8; The condition can and will go away in most cases or at least diminish.  Give it time, it is on their clock as to when this will change and not yours. It can take many years.  So don’t think you are going to “cure” them.

9: The selectively mute child hears everything you say, so careful what you say and to whom you say it to.  Do not talk in front of the child  as though they are not there, they are not deaf.

10: Recommend the child be placed on a 504 plan/ IEP and be tested for gifted and explain to the parents the advantages and disadvantages. These children need more exposure, not less. This was not done for my son and I wish it had.  We have one now for my older son with Tourette even in High school, he is an honor student, but still needs accommodation and services to support.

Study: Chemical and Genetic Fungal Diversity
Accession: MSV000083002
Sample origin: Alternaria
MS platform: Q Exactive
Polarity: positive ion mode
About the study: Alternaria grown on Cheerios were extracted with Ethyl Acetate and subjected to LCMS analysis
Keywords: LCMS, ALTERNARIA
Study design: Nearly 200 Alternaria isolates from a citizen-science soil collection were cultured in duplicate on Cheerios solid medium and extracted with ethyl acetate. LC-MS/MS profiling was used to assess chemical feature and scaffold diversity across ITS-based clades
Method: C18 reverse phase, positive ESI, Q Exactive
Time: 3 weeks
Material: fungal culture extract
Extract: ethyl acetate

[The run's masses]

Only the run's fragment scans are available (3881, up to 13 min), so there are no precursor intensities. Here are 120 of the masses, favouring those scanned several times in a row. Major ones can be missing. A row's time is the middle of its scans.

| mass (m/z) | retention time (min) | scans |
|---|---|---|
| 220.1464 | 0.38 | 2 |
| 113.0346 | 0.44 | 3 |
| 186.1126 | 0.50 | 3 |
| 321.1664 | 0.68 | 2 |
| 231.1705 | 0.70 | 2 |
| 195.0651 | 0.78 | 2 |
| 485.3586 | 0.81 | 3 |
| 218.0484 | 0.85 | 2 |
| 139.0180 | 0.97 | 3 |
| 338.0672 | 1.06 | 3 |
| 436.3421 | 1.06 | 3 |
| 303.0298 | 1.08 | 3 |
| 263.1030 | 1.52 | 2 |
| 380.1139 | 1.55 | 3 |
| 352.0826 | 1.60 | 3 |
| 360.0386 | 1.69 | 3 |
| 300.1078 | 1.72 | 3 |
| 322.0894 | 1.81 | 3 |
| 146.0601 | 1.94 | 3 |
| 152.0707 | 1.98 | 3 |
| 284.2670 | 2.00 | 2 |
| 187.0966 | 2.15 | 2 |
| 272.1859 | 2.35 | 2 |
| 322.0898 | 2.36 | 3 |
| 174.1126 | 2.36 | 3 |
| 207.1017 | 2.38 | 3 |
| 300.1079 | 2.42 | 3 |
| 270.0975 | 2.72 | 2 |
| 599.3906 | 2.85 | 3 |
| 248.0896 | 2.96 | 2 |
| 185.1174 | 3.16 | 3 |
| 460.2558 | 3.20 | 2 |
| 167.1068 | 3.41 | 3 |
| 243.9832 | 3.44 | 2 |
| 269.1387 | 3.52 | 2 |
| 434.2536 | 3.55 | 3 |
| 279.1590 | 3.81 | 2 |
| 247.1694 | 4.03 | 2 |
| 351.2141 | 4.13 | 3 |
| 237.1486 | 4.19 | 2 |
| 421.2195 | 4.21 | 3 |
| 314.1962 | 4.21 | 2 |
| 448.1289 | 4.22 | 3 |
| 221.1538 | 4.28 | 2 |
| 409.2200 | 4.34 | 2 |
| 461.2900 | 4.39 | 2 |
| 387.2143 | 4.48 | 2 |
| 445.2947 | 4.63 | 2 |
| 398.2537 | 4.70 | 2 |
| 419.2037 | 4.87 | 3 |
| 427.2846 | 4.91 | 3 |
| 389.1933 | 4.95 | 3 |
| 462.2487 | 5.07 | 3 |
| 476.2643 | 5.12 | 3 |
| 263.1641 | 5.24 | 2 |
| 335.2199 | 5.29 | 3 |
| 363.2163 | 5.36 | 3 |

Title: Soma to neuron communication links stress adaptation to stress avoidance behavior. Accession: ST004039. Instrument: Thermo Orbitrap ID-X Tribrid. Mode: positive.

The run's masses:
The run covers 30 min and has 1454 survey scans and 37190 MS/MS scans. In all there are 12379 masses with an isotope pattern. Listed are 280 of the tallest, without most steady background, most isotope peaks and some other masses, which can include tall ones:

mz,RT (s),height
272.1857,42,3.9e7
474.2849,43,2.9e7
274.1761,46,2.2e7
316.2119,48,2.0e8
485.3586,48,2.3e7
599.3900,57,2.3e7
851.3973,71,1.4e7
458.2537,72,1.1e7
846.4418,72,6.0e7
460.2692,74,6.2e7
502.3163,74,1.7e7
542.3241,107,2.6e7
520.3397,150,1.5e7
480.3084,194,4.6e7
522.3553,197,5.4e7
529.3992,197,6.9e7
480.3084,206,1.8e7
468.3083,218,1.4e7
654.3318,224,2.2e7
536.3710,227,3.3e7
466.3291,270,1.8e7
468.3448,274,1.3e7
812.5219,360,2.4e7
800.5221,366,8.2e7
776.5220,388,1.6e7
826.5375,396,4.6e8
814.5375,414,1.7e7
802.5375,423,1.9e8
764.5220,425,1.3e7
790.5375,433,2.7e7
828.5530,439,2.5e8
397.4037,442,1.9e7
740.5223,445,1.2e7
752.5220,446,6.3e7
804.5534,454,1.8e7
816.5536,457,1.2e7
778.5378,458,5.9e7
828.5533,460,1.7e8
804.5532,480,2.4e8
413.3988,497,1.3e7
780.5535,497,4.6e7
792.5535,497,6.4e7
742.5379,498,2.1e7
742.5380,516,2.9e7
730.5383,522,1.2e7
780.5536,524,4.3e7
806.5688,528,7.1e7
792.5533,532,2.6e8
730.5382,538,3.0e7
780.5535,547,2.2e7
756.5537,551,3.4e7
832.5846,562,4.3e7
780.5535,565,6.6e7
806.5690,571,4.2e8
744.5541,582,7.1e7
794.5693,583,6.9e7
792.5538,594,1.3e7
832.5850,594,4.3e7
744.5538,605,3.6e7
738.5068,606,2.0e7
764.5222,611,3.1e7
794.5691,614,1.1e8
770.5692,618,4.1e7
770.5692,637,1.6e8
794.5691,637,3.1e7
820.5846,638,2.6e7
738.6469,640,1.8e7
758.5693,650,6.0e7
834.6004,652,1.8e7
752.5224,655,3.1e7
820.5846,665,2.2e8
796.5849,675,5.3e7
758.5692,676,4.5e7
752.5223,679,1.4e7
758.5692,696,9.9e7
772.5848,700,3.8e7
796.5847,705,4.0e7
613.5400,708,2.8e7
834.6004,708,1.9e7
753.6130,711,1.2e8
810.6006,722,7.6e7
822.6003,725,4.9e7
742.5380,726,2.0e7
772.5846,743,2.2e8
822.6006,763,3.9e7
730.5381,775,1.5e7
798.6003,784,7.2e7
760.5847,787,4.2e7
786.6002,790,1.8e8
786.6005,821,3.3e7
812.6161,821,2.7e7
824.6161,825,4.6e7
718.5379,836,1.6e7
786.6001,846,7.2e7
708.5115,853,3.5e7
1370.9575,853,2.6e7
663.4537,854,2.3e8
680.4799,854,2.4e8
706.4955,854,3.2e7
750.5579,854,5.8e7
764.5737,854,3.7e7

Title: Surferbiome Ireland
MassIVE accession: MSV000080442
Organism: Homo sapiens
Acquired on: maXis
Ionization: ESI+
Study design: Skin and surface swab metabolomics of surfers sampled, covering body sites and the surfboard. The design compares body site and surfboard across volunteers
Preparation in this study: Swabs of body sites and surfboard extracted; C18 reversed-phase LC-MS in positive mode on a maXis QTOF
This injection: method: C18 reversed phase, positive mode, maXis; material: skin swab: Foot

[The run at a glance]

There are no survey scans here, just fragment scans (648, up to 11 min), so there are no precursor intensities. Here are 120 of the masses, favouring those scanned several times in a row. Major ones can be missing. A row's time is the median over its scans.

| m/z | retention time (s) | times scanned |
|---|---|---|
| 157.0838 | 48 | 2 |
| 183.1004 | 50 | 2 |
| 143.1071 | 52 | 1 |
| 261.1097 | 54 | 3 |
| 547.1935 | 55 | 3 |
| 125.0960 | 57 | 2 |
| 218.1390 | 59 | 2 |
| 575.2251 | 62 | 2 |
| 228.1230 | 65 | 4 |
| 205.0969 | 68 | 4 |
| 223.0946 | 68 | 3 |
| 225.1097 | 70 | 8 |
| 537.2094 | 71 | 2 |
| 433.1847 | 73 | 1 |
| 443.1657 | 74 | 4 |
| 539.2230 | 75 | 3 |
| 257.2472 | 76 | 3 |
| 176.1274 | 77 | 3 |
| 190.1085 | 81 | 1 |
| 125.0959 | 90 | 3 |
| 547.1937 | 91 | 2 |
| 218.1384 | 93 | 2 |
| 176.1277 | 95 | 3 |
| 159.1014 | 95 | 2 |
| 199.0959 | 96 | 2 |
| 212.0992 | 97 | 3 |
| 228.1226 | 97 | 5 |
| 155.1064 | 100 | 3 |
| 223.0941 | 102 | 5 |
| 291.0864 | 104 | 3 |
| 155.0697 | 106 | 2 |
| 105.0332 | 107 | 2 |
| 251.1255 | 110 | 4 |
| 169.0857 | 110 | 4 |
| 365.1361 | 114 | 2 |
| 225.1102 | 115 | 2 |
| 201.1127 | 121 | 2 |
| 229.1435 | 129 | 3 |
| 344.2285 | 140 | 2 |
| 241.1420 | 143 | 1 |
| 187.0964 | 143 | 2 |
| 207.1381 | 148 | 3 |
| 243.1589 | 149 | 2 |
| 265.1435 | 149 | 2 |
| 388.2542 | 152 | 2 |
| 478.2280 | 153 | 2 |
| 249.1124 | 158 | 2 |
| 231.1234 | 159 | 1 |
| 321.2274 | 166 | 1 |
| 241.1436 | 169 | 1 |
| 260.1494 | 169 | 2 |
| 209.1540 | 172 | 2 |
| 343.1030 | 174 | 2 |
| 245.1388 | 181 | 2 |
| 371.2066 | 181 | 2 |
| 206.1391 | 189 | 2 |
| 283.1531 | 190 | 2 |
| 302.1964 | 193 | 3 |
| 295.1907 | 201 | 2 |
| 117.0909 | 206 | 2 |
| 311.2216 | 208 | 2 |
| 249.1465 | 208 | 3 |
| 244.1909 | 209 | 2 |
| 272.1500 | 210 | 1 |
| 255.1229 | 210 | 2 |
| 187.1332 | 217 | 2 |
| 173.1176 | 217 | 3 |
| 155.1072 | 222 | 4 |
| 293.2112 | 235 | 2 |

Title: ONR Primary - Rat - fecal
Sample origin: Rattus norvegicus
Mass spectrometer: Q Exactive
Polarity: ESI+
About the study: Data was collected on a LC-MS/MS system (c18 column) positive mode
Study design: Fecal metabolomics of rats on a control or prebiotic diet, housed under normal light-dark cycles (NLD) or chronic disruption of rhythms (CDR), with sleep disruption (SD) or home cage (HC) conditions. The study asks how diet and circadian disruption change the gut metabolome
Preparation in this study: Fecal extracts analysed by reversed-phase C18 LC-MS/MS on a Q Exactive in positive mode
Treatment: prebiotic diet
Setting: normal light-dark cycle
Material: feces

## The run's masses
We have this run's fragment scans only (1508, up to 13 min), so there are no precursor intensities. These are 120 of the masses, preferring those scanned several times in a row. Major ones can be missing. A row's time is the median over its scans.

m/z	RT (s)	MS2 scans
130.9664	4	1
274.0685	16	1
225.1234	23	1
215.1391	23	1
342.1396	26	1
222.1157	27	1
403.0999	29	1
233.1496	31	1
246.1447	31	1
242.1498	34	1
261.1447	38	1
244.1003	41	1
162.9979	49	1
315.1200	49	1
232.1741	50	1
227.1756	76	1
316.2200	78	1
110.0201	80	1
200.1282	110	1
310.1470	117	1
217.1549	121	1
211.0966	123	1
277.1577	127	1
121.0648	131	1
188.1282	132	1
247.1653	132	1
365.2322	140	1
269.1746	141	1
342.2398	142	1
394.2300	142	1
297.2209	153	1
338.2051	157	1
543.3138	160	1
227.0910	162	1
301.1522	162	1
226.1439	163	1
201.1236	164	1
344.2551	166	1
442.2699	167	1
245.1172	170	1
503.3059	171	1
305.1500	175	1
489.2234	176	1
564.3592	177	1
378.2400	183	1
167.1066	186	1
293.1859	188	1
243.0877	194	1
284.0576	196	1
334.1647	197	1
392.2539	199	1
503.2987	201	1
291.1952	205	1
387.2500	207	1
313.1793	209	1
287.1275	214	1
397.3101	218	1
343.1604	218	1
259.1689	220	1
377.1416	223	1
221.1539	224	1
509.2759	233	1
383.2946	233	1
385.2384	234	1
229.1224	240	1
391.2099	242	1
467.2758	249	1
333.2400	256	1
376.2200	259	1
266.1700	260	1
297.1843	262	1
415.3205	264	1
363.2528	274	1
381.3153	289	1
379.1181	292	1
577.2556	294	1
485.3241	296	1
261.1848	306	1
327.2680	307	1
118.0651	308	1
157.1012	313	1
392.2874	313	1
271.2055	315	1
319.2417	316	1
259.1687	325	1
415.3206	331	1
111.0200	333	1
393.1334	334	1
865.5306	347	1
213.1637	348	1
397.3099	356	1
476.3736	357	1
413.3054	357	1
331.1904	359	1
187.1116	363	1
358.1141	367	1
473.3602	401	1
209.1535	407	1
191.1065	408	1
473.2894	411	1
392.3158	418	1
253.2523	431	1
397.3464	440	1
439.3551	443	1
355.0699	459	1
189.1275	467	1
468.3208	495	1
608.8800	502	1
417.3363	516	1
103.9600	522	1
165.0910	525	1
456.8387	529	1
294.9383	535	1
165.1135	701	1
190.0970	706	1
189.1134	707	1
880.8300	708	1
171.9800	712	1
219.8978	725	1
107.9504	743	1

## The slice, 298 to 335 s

10/09 update:   I want to add a clarification to being put on an 504 / IEP.  This does not mean pull the selective mute child  from classroom and put in a class with lower learning identified.  This means making accommodations in a main stream classroom and higher.  These students need more and faster, not less and slower.  As soon as we got the gifted designation, we had him moved to classes for the gifted on subjects they offered it in and then he went back to a regular class for all other subjects.  This gifted class worked well since it was a smaller class number and he was being taught at an appropriate level. 

That was always a battle with the school, since they only taught one year above class level even in a gifted level.  They indicated that the class curriculum strings were wider for the gifted program and thus covered the extent they needed to under the law.  My point was teach to his level, not to the minimum you are required to do for gifted students. That is why I looking back I should have put him on an IEP/ 504.  To force the school to educate him as needed, not as they wanted.